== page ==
Let’s get one thing straight before I go on: all the rumors about how this was going to represent a new and innovative direction for the band are a bit inaccurate.  Even without Bono’s distinctive crooning baritone/swooning falsetto, you will recognize this as a U2 album immediately.  The Edge’s jangly guitar riffs, Adam Clayton’s rumbling bass, Larry Mullen Jr.’s subtle rhythms, it’s all there.  The first single (and arguably the weakest track), ‘Get On Your Boots,’ reminds me of ‘Vertigo,’ the first single from 2005’s How to Dismantle an Atomic Bomb.  The title track (and arguably one of the strongest) reminds me of ‘The Fly,’ the first single from Achtung Baby.  They’re not mining new territory so much as polishing and embellishing the core sound that their fans love.  I suspect they know that after performing for 30 years they’re not likely to win any new fans, nor is anyone who made up their mind a long time ago not to like them going to change their minds, so they might as well keep trying to please the loyal fans they already have.  In short, if you love U2, you will at least enjoy No Line on the Horizon; if you dislike them you’ll blow it off as more derivative crap from a band who stopped making good music roundabouts 1990 or so.  Blah, blah, blah.

Without question the most memorable tracks are the title song, the lovely, low-key ‘White as Snow,’ which plays almost like a medieval ballad, and my personal favorite, ‘Magnificent,’ reminscent of ‘Where the Streets Have No Name’ and a driving, upbeat classic in the making.  It’d be a grave mistake if they choose not to perform that one live on their upcoming tour, as it seems almost tailor-made for a crowd clapping, foot-stomping singalong.  Their biggest risk is taken on the dreamlike ‘Fez-Being Born,’ which starts out a bit disjointed before settling into more familiar ground.  Despite the generally hopeful sound of everything that came before it, the final track, ‘Cedars of Lebanon,’ ends on a melancholy, pessimistic note: “Choose your enemies carefully/cause they will define you/make them interesting/cause in some ways they will mind you/they’re not there in the beginning but when your story ends/gonna last with you longer than your friends.”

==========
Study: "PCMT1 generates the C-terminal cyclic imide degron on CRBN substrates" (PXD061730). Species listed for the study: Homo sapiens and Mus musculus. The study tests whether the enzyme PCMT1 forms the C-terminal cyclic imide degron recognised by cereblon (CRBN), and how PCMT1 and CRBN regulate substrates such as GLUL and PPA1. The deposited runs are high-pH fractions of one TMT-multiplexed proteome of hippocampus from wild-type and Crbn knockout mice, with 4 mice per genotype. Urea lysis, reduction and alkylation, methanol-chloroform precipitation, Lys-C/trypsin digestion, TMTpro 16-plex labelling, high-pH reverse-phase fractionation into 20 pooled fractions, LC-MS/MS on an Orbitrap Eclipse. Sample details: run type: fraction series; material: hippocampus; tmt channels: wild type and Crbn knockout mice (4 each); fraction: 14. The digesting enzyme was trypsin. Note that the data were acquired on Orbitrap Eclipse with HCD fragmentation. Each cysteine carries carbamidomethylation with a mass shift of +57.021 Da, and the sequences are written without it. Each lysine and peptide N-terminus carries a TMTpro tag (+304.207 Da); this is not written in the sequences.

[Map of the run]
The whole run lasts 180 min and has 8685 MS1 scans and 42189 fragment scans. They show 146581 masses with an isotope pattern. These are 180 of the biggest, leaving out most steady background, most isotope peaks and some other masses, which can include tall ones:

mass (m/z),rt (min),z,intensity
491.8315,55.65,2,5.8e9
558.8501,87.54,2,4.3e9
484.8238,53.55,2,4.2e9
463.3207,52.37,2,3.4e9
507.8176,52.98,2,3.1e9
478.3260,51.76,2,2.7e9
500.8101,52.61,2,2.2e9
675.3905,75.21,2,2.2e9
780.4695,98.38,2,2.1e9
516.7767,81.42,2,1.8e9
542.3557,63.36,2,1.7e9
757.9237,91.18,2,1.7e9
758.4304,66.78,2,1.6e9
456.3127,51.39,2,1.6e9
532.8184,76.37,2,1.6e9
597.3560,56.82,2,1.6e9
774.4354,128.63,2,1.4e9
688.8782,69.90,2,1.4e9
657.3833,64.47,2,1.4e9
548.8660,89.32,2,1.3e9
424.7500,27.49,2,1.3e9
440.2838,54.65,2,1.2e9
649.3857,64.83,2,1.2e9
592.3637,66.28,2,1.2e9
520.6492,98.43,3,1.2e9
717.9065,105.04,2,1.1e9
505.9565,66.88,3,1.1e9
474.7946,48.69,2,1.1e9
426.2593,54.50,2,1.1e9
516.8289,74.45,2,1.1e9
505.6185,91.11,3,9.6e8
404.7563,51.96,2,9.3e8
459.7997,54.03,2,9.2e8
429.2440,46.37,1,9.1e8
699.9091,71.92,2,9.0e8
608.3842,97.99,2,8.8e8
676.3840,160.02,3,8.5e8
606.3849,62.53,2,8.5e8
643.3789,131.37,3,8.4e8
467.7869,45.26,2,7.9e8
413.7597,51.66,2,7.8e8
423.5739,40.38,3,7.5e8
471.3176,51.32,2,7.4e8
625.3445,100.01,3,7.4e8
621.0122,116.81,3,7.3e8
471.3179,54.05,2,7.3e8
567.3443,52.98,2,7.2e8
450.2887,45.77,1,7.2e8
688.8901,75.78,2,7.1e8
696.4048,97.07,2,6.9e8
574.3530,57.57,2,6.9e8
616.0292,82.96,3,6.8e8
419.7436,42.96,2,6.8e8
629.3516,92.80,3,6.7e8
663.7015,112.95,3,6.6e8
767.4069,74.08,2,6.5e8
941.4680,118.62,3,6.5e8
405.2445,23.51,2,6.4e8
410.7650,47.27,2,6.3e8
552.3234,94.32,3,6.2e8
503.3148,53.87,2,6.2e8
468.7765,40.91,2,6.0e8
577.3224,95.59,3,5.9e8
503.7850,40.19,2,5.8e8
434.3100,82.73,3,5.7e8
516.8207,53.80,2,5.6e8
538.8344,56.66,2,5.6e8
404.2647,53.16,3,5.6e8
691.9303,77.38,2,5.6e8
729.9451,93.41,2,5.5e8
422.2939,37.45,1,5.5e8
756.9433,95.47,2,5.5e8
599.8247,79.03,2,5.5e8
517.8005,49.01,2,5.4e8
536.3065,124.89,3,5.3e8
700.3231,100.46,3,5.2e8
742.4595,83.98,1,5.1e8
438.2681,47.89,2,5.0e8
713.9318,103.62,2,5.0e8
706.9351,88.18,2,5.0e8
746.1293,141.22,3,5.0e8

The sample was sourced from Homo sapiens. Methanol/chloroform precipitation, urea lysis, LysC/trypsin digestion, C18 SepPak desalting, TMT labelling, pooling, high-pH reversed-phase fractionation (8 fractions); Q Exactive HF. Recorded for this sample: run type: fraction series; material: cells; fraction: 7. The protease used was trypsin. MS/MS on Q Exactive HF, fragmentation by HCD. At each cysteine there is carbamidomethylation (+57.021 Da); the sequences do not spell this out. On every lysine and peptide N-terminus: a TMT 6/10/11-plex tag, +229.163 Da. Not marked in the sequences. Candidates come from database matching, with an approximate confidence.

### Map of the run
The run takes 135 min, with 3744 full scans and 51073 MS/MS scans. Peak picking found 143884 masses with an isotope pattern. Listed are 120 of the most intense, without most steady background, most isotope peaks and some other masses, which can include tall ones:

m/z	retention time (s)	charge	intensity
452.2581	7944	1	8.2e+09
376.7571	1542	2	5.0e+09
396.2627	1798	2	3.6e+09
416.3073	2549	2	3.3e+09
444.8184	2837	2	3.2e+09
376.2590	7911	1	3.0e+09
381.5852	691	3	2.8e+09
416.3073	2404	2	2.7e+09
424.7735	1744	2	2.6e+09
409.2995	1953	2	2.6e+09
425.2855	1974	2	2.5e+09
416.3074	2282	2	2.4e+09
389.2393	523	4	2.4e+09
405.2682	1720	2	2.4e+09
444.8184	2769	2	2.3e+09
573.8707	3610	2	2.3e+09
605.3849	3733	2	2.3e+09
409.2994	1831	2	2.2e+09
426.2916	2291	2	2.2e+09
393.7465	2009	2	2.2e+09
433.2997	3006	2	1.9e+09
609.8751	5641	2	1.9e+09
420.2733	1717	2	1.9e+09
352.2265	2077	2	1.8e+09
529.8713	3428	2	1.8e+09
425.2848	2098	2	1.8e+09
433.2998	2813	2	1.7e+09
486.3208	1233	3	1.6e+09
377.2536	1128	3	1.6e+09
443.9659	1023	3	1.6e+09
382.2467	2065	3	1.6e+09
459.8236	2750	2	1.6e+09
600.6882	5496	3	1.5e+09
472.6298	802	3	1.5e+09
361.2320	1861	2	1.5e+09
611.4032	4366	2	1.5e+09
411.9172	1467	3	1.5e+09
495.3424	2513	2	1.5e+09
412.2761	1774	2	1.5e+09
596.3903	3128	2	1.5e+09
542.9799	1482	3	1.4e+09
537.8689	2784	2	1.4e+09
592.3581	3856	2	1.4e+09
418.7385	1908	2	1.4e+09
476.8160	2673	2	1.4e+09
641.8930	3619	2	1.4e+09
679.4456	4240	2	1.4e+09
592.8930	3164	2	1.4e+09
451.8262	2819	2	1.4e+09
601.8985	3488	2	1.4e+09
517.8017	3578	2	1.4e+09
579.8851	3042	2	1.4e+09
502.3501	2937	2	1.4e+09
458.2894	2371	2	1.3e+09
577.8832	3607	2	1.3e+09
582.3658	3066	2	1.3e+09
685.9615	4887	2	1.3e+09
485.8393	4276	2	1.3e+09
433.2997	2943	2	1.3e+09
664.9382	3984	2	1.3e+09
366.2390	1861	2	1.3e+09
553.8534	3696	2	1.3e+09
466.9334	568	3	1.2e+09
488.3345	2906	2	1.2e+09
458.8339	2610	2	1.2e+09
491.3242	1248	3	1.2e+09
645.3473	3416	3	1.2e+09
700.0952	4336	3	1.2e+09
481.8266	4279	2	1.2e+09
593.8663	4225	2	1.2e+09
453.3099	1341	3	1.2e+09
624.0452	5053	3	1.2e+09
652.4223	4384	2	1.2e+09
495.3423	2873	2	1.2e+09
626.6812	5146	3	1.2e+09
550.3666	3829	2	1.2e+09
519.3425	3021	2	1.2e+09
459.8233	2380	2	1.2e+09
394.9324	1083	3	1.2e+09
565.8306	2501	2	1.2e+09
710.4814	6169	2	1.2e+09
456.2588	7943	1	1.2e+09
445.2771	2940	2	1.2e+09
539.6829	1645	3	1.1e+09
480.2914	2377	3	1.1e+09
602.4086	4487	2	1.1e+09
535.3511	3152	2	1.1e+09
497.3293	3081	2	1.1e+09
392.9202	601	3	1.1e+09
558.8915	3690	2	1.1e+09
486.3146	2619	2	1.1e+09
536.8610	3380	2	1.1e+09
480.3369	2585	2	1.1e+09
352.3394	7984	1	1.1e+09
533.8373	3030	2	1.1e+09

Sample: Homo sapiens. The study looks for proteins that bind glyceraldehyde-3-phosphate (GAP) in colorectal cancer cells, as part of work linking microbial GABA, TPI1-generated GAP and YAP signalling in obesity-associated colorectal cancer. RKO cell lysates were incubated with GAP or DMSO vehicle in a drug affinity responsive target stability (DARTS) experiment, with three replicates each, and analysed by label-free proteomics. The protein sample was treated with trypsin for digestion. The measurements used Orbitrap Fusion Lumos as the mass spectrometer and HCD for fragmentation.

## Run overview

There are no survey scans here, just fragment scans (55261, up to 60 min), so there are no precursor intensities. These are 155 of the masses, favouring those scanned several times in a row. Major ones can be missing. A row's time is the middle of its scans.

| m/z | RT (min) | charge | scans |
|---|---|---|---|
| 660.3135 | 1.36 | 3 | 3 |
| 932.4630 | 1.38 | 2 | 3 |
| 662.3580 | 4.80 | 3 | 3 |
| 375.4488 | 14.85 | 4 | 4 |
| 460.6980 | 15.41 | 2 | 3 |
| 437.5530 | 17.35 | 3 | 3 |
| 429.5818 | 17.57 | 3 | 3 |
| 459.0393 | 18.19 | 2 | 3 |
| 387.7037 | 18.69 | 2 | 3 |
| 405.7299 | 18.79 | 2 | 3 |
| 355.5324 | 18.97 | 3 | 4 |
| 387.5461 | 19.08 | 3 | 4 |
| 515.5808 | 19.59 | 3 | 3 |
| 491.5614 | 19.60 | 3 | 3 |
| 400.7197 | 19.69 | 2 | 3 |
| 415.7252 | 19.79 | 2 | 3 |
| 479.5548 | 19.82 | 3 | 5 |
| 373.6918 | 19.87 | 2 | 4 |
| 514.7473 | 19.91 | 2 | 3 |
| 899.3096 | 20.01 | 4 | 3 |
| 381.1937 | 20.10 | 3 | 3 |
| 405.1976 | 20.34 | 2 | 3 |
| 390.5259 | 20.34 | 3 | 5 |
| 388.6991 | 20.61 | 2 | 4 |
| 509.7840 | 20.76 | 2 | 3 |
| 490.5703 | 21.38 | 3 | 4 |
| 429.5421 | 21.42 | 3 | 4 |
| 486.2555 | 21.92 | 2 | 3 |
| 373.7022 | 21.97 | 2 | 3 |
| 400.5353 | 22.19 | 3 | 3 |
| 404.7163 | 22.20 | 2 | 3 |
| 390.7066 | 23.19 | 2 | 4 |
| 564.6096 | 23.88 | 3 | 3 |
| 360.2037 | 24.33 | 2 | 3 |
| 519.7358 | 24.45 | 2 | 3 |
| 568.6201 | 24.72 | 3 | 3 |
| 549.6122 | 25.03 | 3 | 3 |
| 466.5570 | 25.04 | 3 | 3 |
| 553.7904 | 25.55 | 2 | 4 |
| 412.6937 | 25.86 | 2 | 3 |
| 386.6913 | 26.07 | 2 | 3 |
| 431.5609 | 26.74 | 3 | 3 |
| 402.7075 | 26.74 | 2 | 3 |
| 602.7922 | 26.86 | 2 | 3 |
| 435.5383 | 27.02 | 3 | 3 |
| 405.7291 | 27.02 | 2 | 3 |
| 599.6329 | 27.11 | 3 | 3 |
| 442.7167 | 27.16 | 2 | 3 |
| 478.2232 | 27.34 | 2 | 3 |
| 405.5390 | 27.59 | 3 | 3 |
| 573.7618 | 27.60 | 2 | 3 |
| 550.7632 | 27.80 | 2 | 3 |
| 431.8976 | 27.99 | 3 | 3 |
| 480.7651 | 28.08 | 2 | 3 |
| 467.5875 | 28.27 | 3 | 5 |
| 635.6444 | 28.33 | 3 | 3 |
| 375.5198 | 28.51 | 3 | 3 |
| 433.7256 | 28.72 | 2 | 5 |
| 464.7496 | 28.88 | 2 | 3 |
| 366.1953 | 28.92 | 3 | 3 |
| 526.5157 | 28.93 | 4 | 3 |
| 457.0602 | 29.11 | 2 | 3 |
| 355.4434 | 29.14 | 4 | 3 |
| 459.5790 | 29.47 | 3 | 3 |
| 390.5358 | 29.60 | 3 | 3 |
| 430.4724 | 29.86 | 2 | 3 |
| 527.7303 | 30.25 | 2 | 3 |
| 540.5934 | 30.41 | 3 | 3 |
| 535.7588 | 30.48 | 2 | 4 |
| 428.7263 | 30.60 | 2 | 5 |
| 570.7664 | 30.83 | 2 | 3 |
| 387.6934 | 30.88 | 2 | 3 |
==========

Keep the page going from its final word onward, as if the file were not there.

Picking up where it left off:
There are a couple weak spots, predominantly ‘Get On Your Boots,’ the seven minute plus long ‘Moment of Surrender,’ which is pretty but lays on the pathos a little too thick even for Bono and could have easily been cut in half, and the unremarkable ‘Stand Up Comedy,’ which just left me cold.  All of these tracks could have been dropped and the album wouldn’t have suffered for it.  Other tracks, like the soaring ‘Unknown Caller,’ however, are just getting better with repeated listenings, so it’s entirely possible they might as well.  As much as I would like to tell all the U2 haters to move to the motherfucking left, I’m going to choose to ignore the snipes and content myself with a pretty damn good album from a band who’s always loved their listeners as much as we love them.  I don’t think you could say the same for Hinder.